Chartreuse And Wine

In the spring, I found myself captivated by a container planting scheme in a magazine.

Container of ferns and grasses by Jacky Mills from Gardens Illustrated May 2016

I was drawn to the effervescent chartreuse foliage, illuminated so beautifully against a dark overgrown background in this container planting presented by Jacky Mills in the May issue of Gardens Illustrated. I loved the contrasting shapes and habits of the ferns, particularly the maidenhair fern spilling down around the edges of the old stone pot, and the sprays of tiny pearl-like flowers erupting from the grass.

I was immediately driven to try and reproduce this scheme in the fifth and last of our patio containers, which was as yet unfilled. Sited closest to the house, this position enjoys the early morning sun before being enveloped by the shadow of the building for much of the day. Ferns and grasses seemed an ideal combination, and I set about trying to source the constituent plants: Dryopteris clintoniana, Melica altissima ‘Alba’ and Adiantum venustum. My enthusiasm was soon met with frustration as I could not find the Melica for sale online at all, nor could I find a single supplier for both the Dryopteris and the Adiantum, and carriage costs made it unfeasible to order these from separate places.

Asplenium trichomanes in container

I was undeterred, however, and quickly tweaked my plant choices to make the scheme my own. Thus it was that a week or so later I took delivery of one Athyrium filix femina ‘Lady in Red’ to form the centrepiece, accompanied by two Melica uniflora ‘Albida’ and three plants of the maidenhair spleenwort, Asplenium trichomanes. I also added in a single specimen of the dusky cranesbill, Geranium phaeum ‘Samobor’.

Container planting of Athyrium filix femina ‘Lady in Red’, Geranium phaem Samobor, Melica uniflora Albida and Asplenium trichomanes

The plants have filled out in the ensuing weeks, and I’m really pleased with their performance throughout the summer. The red stems of the lady fern contrast beautifully with the chartreuse fronds, and are complemented perfectly by the red blushes of the cranesbill leaves, whose large lobed shapes also anchor the more ethereal fronds of the ferns. Earlier in the year wands of Samobor’s dark flowers danced above the container to add further interest, but the foliage is the main focus of this planting. The grasses are still small; glimpses of their linear foliage and sprays of pale flowers add little highlights to the pot which should increase in impact as they grow.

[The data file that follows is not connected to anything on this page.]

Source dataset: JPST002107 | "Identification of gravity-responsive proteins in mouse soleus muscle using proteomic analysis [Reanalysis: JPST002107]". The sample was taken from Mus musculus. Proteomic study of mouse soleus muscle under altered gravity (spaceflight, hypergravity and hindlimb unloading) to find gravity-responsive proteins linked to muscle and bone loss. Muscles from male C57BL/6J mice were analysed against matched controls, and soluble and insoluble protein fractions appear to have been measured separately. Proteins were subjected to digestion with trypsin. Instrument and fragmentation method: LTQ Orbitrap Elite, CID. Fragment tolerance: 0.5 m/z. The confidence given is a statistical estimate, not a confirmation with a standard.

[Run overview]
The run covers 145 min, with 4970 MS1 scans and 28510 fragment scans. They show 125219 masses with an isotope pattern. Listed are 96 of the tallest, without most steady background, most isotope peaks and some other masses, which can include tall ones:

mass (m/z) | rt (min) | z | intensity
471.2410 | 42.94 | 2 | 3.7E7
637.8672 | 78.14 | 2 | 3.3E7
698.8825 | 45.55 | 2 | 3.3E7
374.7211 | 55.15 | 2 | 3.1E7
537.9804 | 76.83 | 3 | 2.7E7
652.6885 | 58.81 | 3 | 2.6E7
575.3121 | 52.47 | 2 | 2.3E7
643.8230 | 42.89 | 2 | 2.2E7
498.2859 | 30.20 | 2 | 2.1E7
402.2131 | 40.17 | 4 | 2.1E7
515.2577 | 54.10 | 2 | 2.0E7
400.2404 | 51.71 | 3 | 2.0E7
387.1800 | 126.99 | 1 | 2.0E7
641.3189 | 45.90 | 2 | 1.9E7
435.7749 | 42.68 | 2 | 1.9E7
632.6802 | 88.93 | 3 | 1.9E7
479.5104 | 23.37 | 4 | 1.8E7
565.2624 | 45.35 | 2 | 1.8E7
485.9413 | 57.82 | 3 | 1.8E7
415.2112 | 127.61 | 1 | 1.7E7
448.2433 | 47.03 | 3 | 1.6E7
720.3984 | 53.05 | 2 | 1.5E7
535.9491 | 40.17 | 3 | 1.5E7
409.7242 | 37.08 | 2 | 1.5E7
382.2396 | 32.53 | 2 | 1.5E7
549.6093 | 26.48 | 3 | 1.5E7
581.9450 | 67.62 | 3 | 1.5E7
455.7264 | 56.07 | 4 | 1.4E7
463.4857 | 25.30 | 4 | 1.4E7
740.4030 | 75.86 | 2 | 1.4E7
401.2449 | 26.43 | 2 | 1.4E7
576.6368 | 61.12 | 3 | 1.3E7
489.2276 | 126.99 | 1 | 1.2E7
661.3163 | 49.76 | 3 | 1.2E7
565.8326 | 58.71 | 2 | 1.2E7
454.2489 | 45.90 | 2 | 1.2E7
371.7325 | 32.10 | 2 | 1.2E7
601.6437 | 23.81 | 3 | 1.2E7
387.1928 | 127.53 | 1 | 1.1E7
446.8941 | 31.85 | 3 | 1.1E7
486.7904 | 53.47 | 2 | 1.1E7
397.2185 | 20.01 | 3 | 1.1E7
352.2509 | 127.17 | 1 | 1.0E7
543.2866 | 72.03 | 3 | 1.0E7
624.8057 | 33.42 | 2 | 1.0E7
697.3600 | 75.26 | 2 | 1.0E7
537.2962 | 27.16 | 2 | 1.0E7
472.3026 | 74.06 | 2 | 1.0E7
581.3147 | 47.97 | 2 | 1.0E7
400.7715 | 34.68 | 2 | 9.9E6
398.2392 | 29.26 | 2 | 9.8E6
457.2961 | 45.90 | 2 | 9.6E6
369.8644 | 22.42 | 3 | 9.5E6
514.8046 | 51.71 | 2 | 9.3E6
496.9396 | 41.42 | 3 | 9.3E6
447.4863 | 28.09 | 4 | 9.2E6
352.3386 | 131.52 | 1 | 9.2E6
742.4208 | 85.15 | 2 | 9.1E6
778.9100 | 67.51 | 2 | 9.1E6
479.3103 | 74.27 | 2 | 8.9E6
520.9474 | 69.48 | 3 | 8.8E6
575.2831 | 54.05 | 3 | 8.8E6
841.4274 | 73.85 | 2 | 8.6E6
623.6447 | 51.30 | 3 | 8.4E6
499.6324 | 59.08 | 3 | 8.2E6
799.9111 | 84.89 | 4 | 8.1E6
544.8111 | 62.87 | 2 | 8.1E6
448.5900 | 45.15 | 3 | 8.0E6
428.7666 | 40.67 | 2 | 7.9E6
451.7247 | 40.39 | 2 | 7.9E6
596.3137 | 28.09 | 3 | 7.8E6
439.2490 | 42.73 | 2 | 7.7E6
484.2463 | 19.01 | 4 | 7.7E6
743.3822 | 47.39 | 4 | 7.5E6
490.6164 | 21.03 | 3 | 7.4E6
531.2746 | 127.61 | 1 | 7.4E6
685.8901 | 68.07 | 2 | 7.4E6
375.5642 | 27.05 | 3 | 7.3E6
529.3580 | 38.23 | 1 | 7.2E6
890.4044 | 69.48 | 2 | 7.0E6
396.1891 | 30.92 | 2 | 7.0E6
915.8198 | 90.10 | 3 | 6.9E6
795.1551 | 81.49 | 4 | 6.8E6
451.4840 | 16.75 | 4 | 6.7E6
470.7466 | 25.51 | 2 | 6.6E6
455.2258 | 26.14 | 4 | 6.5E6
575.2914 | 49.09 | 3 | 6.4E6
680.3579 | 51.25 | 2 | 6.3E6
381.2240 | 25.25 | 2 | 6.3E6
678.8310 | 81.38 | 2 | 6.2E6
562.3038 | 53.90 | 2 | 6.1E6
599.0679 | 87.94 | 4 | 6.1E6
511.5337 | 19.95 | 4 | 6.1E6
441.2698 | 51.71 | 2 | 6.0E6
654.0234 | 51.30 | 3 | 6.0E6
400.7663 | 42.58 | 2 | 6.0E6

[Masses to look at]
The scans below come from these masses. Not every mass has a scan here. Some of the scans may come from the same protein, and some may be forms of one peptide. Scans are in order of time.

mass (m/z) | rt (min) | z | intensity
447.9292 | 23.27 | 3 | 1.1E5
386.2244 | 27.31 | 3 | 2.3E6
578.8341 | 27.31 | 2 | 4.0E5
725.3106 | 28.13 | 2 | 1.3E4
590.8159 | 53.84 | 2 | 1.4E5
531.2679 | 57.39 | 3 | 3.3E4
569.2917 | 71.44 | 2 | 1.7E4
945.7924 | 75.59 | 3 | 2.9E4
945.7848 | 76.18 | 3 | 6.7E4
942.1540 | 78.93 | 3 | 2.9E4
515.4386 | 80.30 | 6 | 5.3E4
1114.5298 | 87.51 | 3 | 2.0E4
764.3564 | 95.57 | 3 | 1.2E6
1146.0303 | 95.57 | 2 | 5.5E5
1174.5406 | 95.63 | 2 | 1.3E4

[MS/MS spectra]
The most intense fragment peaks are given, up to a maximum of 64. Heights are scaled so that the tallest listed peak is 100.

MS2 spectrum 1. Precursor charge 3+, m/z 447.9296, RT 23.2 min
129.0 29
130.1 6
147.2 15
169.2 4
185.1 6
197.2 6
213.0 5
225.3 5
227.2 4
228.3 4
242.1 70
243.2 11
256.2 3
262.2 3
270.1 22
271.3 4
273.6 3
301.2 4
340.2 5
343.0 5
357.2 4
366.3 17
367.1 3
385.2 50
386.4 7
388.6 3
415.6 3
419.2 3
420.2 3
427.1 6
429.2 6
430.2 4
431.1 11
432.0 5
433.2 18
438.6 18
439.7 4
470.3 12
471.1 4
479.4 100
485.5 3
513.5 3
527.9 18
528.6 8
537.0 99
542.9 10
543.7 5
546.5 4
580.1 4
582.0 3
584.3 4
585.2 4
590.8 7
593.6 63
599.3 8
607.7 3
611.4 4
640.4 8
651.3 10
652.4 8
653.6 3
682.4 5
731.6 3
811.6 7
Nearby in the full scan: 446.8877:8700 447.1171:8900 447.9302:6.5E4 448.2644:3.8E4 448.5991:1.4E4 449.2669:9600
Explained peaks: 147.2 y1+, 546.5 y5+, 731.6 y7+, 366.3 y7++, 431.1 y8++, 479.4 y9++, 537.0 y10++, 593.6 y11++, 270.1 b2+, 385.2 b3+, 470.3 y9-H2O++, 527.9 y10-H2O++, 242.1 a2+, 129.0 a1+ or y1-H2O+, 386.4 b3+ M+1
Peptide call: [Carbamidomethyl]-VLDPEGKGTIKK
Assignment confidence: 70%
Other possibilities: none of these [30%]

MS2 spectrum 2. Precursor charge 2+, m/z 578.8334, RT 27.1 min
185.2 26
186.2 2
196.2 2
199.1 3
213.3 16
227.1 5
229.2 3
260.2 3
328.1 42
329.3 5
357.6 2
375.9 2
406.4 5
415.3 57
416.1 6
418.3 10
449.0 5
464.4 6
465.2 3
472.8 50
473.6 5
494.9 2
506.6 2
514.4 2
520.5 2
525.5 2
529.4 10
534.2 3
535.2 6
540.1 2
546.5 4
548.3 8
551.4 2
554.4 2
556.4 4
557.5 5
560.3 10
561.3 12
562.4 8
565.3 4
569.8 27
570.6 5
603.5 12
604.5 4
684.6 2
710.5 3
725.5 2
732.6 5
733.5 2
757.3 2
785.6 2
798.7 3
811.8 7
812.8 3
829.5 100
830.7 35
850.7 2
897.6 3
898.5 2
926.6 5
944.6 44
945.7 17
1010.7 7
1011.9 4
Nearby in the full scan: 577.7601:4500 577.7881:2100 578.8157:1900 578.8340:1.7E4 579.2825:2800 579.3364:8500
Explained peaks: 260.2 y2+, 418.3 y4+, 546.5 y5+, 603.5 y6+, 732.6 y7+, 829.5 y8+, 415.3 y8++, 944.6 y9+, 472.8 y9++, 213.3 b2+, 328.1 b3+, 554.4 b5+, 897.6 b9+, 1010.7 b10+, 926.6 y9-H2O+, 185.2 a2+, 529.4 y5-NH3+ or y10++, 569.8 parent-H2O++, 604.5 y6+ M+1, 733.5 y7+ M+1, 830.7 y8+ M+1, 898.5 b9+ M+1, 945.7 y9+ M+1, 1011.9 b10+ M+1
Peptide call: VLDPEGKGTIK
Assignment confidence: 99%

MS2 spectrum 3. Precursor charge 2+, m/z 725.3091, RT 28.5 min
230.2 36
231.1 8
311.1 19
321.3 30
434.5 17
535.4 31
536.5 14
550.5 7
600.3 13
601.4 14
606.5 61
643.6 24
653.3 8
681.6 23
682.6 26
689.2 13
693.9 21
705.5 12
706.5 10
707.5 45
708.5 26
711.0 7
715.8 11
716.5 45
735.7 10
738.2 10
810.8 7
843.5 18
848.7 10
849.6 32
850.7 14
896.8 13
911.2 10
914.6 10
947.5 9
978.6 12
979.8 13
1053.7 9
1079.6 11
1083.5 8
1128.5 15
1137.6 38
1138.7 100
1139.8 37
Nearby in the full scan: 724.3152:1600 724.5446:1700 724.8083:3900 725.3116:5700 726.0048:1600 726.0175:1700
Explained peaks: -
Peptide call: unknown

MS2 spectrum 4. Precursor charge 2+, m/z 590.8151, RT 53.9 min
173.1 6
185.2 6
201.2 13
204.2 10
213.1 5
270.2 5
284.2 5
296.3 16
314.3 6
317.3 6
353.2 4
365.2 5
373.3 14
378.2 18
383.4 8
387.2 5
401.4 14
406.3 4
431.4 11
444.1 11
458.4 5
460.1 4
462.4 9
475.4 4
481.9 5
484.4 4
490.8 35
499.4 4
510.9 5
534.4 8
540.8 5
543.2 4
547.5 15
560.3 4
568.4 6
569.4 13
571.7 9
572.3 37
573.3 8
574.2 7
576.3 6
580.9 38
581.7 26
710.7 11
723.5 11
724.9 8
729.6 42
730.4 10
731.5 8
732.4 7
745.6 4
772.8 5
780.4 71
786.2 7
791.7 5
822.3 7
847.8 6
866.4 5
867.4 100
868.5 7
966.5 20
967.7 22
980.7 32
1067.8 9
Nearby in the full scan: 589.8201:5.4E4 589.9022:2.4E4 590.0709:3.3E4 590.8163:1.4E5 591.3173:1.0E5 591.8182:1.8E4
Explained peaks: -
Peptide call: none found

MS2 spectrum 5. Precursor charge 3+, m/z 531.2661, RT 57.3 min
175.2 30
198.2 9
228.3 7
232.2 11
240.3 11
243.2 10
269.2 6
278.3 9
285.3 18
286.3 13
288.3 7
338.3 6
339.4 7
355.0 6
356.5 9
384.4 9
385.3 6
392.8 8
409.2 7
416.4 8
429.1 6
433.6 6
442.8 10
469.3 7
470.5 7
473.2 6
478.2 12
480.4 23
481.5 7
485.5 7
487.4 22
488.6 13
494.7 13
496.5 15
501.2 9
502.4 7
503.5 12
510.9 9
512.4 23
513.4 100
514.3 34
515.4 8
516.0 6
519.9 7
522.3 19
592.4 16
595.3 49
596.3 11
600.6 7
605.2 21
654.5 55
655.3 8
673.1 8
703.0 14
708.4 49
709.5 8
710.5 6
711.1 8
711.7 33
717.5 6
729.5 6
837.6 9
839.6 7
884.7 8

Athyrium filix femina 'Lady In Red' ladyfern foliage with red stems

The planting has evolved somewhat from the original inspiration piece, though retains a similar spirit. Chartreuse remains the starting point, embodied in the fronds of the ladyfern, but the colours have been expanded gently with deeper, bluer tones from the cranesbill and spleenwort, as well as the additional veins and splashes of red; yet still the palette is sufficiently limited to make a restful counterpoint to the rainbow hues which abound in the rest of the garden.

Container planting of Athyrium filix femina ‘Lady in Red’, Geranium phaem Samobor, Melica uniflora Albida and Asplenium trichomanes

Nestled in the corner of our patio, the plants have fared well in the diverse weather conditions that this summer has seen – from droughts to deluges, and with varying winds. This has swiftly become one of my favourite containers, I hope it overwinters happily and continues to flourish next year.



13 thoughts on “Chartreuse And Wine

  1. Inspirational. Want to increase the foliage containers on our terrace next year, I will have similar problems to you in finding the plants I want !

  2. What a beautiful composition and a good story, from the details of stem and leaf right up to the reveal of the whole container. Just shows that garden mags can be a good source of inspiration.

    • Thanks Kate. I’ve never been compelled to follow a ‘planting recipe’ before, however loosely, but I rather fell for the original combination, and now I am even more taken with my own… Seems my subscription is good for something other than just making me drool, ha ha!

  3. [J] I notice your actual background is light – white render it looks like. Are there times of day when this is in shade, but the pot in light, giving it the effect you were originally inspired by?

    • Ah that would be magical to catch the pot in the light while the background was in shadow but if it does happen it’s too fleeting for me to catch yet! As you noticed, the white painted wall that the pot stands against is so reflective of light as to make it unlikely to achieve that wonderful illuminated effect even so, but I’m still pleased with the play of shadows on both plants and wall as the sun moves round.

  4. I remember seeing the same illustration. Your tweaking on the theme is both striking and subtle. You must be delighted with the effect.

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